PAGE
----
RitaSkeeter's Reviews > The Anchoress

The Anchoress by Robyn Cadwallader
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really liked it
bookshelves: 2015, historical

What would lead you to leave your life, your world possessions, even your sense of self behind, and enter a cell nine steps wide for the rest of your natural life?

Sarah, fresh from the grief of her sister's death, made the decision to enter the anchorage, and states Here, inside these walls, Christ would heal me of my grief, help me let go of my woman's body, it's frailty and desire.

To find God and to let go of her grief, Sarah needed to remove herself from all earthly concerns and lock herself away. She spends her days praying, and examining whether the level of deprivation is sufficient, or whether there is more she can do. And so, in pursuit of light, Sarah is locked in darkness - literally and metaphorically. We don't see Sarah obtain rapture, enlightenment, or understanding for her prayer. Instead we see her, for a period, fall into a hallucinatory turmoil from which she struggles to free herself. But still Sarah continues her self-imposed imprisonment, despite challenges from a child who told her,
I can think of God in the sun. It's easy. I just close my eyes.

I have the impression that Sarah did not enter the anchorhold for a truly religious purpose. I believe Sarah entered hoping the prayer, the deprivation, and being removed from people would save her heart from further grief. Sarah, listen to me. Protect your heart by protecting the senses. Deny your body, deny its pleasures. Deny your belly. Ultimately, it is further grief that frees her and allows her to be at peace with her final decision. The author is not explicit, however, regarding Sarah's internal motivators for entering the anchorhold, and the reader is left to draw their own conclusions.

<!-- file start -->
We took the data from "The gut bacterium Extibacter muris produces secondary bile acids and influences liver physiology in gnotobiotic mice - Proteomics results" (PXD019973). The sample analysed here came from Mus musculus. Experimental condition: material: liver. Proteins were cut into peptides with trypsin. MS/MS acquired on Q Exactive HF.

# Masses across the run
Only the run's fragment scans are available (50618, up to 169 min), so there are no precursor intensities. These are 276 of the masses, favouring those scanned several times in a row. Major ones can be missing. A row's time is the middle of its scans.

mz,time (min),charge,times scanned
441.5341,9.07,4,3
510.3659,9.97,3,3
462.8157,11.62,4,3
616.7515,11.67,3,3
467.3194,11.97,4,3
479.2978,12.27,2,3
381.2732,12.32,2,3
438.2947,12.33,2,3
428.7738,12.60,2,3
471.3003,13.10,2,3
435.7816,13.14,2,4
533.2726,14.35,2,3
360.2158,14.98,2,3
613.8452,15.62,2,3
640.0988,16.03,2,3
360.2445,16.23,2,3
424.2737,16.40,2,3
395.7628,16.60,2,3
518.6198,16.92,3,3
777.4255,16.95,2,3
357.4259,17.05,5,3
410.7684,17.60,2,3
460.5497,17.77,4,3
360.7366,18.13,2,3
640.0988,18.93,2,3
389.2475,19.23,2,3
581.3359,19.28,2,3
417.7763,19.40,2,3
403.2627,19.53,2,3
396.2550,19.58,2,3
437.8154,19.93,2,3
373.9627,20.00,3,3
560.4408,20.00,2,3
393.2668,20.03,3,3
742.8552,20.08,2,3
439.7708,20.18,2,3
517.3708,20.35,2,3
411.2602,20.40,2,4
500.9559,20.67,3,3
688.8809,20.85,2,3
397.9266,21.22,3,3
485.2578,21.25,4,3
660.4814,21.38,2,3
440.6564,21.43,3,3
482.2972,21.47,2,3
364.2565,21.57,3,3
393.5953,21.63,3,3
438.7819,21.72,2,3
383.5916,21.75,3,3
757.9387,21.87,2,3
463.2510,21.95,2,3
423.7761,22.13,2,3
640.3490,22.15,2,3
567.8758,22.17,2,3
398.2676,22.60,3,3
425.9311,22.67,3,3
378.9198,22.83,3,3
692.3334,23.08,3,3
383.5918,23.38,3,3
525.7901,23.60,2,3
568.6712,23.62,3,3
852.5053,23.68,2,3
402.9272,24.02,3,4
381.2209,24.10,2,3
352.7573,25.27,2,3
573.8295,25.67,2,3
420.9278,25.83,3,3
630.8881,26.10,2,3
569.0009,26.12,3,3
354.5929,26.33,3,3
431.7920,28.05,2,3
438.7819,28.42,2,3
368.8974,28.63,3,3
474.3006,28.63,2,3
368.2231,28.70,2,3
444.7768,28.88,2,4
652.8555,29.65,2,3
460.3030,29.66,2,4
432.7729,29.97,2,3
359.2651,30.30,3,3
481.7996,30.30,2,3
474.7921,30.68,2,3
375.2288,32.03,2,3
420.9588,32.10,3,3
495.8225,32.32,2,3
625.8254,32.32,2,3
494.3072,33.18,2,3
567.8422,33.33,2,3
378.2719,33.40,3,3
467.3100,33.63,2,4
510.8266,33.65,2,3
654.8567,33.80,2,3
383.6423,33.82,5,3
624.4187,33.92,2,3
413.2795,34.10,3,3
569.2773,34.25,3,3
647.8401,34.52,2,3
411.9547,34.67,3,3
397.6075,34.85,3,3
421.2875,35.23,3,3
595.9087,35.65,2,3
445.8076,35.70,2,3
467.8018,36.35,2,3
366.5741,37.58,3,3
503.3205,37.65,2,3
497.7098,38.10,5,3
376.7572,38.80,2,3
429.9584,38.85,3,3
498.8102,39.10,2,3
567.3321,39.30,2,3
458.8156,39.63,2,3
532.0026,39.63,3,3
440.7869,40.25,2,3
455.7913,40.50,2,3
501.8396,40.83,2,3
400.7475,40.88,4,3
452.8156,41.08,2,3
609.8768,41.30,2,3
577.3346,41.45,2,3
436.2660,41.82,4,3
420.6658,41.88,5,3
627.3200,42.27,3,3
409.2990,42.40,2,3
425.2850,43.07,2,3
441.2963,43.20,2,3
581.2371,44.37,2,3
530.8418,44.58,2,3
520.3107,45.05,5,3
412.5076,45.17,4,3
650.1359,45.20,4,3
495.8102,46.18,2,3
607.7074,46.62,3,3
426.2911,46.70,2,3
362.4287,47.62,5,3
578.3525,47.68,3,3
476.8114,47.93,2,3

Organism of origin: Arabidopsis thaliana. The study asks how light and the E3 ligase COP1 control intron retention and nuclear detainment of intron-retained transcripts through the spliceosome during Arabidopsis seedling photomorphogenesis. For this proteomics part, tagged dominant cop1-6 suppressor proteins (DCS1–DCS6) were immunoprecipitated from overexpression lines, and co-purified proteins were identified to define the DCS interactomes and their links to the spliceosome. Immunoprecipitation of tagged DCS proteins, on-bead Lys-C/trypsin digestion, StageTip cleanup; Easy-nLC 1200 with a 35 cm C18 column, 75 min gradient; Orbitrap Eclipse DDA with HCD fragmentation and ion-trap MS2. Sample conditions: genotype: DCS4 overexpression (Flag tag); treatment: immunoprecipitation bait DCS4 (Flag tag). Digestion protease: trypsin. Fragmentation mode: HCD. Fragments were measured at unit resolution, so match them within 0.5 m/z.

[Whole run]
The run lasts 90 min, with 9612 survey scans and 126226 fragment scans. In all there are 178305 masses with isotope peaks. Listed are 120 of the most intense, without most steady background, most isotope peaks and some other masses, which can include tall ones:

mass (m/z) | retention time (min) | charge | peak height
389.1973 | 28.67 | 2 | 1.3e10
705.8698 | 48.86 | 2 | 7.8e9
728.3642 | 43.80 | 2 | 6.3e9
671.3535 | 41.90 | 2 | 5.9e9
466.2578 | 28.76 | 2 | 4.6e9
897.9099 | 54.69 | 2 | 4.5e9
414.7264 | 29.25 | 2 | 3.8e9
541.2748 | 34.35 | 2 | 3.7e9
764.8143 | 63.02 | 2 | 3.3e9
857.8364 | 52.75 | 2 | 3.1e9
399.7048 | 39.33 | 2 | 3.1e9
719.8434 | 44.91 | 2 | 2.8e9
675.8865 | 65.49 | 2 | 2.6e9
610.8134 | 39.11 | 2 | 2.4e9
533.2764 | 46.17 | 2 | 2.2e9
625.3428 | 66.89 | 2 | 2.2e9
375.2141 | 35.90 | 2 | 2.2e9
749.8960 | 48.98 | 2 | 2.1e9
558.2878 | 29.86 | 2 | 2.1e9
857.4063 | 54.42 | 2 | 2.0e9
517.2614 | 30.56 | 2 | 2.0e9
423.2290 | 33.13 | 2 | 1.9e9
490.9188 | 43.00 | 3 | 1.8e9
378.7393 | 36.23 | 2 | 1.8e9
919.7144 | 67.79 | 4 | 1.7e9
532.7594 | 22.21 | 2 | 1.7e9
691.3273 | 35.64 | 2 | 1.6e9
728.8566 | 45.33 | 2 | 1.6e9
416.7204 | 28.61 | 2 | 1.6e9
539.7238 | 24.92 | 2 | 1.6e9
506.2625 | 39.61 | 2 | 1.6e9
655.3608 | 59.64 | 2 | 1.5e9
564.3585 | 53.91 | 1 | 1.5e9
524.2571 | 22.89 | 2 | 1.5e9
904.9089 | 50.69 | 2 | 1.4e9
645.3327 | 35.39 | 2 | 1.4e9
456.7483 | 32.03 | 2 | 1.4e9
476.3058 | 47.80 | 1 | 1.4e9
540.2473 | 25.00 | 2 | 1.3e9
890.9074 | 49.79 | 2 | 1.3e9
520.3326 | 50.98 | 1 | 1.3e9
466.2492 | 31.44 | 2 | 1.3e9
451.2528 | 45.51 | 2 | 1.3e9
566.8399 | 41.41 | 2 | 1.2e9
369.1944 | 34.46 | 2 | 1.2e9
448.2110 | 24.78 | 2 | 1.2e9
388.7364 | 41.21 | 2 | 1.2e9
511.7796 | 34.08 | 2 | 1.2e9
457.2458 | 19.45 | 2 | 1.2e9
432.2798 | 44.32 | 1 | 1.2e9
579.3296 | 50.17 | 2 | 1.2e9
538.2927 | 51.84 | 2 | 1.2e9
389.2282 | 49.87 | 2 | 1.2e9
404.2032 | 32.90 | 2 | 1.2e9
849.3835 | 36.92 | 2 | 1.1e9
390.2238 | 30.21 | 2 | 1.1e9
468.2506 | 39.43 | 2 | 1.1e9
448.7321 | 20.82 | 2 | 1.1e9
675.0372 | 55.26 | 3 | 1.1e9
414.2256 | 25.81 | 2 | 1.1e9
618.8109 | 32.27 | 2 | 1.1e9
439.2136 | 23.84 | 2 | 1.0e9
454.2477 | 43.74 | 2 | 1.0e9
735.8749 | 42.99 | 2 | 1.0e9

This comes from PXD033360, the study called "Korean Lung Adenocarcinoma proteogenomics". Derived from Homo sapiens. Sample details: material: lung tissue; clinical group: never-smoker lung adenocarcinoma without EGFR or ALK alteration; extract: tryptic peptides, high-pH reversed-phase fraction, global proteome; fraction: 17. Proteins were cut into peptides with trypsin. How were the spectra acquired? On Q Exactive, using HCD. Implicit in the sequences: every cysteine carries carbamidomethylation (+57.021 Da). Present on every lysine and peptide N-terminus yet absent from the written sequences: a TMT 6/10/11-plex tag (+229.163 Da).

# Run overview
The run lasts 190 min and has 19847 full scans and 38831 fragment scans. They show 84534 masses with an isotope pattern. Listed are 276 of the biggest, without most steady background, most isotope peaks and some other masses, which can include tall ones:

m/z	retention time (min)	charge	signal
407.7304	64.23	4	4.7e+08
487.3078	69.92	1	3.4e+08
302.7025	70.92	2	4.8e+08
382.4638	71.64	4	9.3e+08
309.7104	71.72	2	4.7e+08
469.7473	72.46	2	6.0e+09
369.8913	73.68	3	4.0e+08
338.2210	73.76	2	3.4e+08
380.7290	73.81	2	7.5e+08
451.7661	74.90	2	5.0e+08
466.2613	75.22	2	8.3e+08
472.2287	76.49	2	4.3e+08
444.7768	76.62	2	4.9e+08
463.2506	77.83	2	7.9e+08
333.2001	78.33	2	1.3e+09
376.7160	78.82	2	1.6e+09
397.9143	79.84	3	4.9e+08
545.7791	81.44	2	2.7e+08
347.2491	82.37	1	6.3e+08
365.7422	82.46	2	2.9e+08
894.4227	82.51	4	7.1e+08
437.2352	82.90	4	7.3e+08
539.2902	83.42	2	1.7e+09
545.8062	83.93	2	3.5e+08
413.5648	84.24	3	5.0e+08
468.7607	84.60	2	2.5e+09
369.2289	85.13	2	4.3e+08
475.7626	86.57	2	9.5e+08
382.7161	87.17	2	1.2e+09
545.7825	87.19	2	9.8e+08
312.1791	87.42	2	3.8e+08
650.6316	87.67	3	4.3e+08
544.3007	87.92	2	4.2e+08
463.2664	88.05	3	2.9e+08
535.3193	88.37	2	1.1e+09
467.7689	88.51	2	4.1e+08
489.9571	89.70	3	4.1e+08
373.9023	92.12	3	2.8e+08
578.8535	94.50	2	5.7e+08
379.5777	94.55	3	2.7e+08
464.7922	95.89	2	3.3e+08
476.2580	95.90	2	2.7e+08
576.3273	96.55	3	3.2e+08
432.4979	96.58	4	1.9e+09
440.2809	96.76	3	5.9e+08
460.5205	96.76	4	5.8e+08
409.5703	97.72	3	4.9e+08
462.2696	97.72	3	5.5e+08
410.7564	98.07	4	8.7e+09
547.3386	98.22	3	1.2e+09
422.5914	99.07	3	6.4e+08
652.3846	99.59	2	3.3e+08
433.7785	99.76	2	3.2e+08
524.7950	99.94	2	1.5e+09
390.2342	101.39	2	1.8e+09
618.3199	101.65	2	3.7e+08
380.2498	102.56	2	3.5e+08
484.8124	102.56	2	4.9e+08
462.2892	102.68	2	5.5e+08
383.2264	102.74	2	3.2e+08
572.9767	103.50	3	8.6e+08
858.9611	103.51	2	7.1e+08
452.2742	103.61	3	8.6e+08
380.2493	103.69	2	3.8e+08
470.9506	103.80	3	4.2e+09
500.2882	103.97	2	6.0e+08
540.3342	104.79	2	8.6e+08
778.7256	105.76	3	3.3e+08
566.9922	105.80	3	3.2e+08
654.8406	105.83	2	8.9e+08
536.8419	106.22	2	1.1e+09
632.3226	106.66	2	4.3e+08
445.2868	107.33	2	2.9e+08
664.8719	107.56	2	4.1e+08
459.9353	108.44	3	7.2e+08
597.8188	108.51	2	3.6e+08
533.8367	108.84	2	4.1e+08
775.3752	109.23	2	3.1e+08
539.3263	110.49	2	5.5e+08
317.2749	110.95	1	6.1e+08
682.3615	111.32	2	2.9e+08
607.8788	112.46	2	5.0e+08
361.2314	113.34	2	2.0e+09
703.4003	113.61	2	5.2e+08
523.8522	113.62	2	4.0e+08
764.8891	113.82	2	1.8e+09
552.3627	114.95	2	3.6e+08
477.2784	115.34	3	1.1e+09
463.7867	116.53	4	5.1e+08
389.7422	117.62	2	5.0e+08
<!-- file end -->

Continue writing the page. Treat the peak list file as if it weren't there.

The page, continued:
The author has deft skill in imparting information without heavy information dumping, but for a 21st century reader, this book is likely to ask more questions than answer them. Can we, in this day and age, truly understand the call to willingly enter a cell, inflict extreme deprivation on our selves, and do so for the rest of you life - never to leave except in death? I don't understand it, really I don't. My failure to understand is not, I think a failing of the book, but rather a natural response of someone in the 21st century responding to something so very foreign.

But for all the difficulties understanding Sarah's decision to enter, people are people regardless of the century. We see people seeking connection, support, help. We see women be victims of men with no escape. We see Sarah try to lock herself away from this, only to see that she can't, and as much as the village needs her - she needs them as well.

We see Sarah grow from someone who is selfish in her faith. All must meet Sarah's needs, and standards of behaviour. We see her refuse to help people, such as a leper. But by the end, we see her acknowledge her place in the village, and to want to serve them.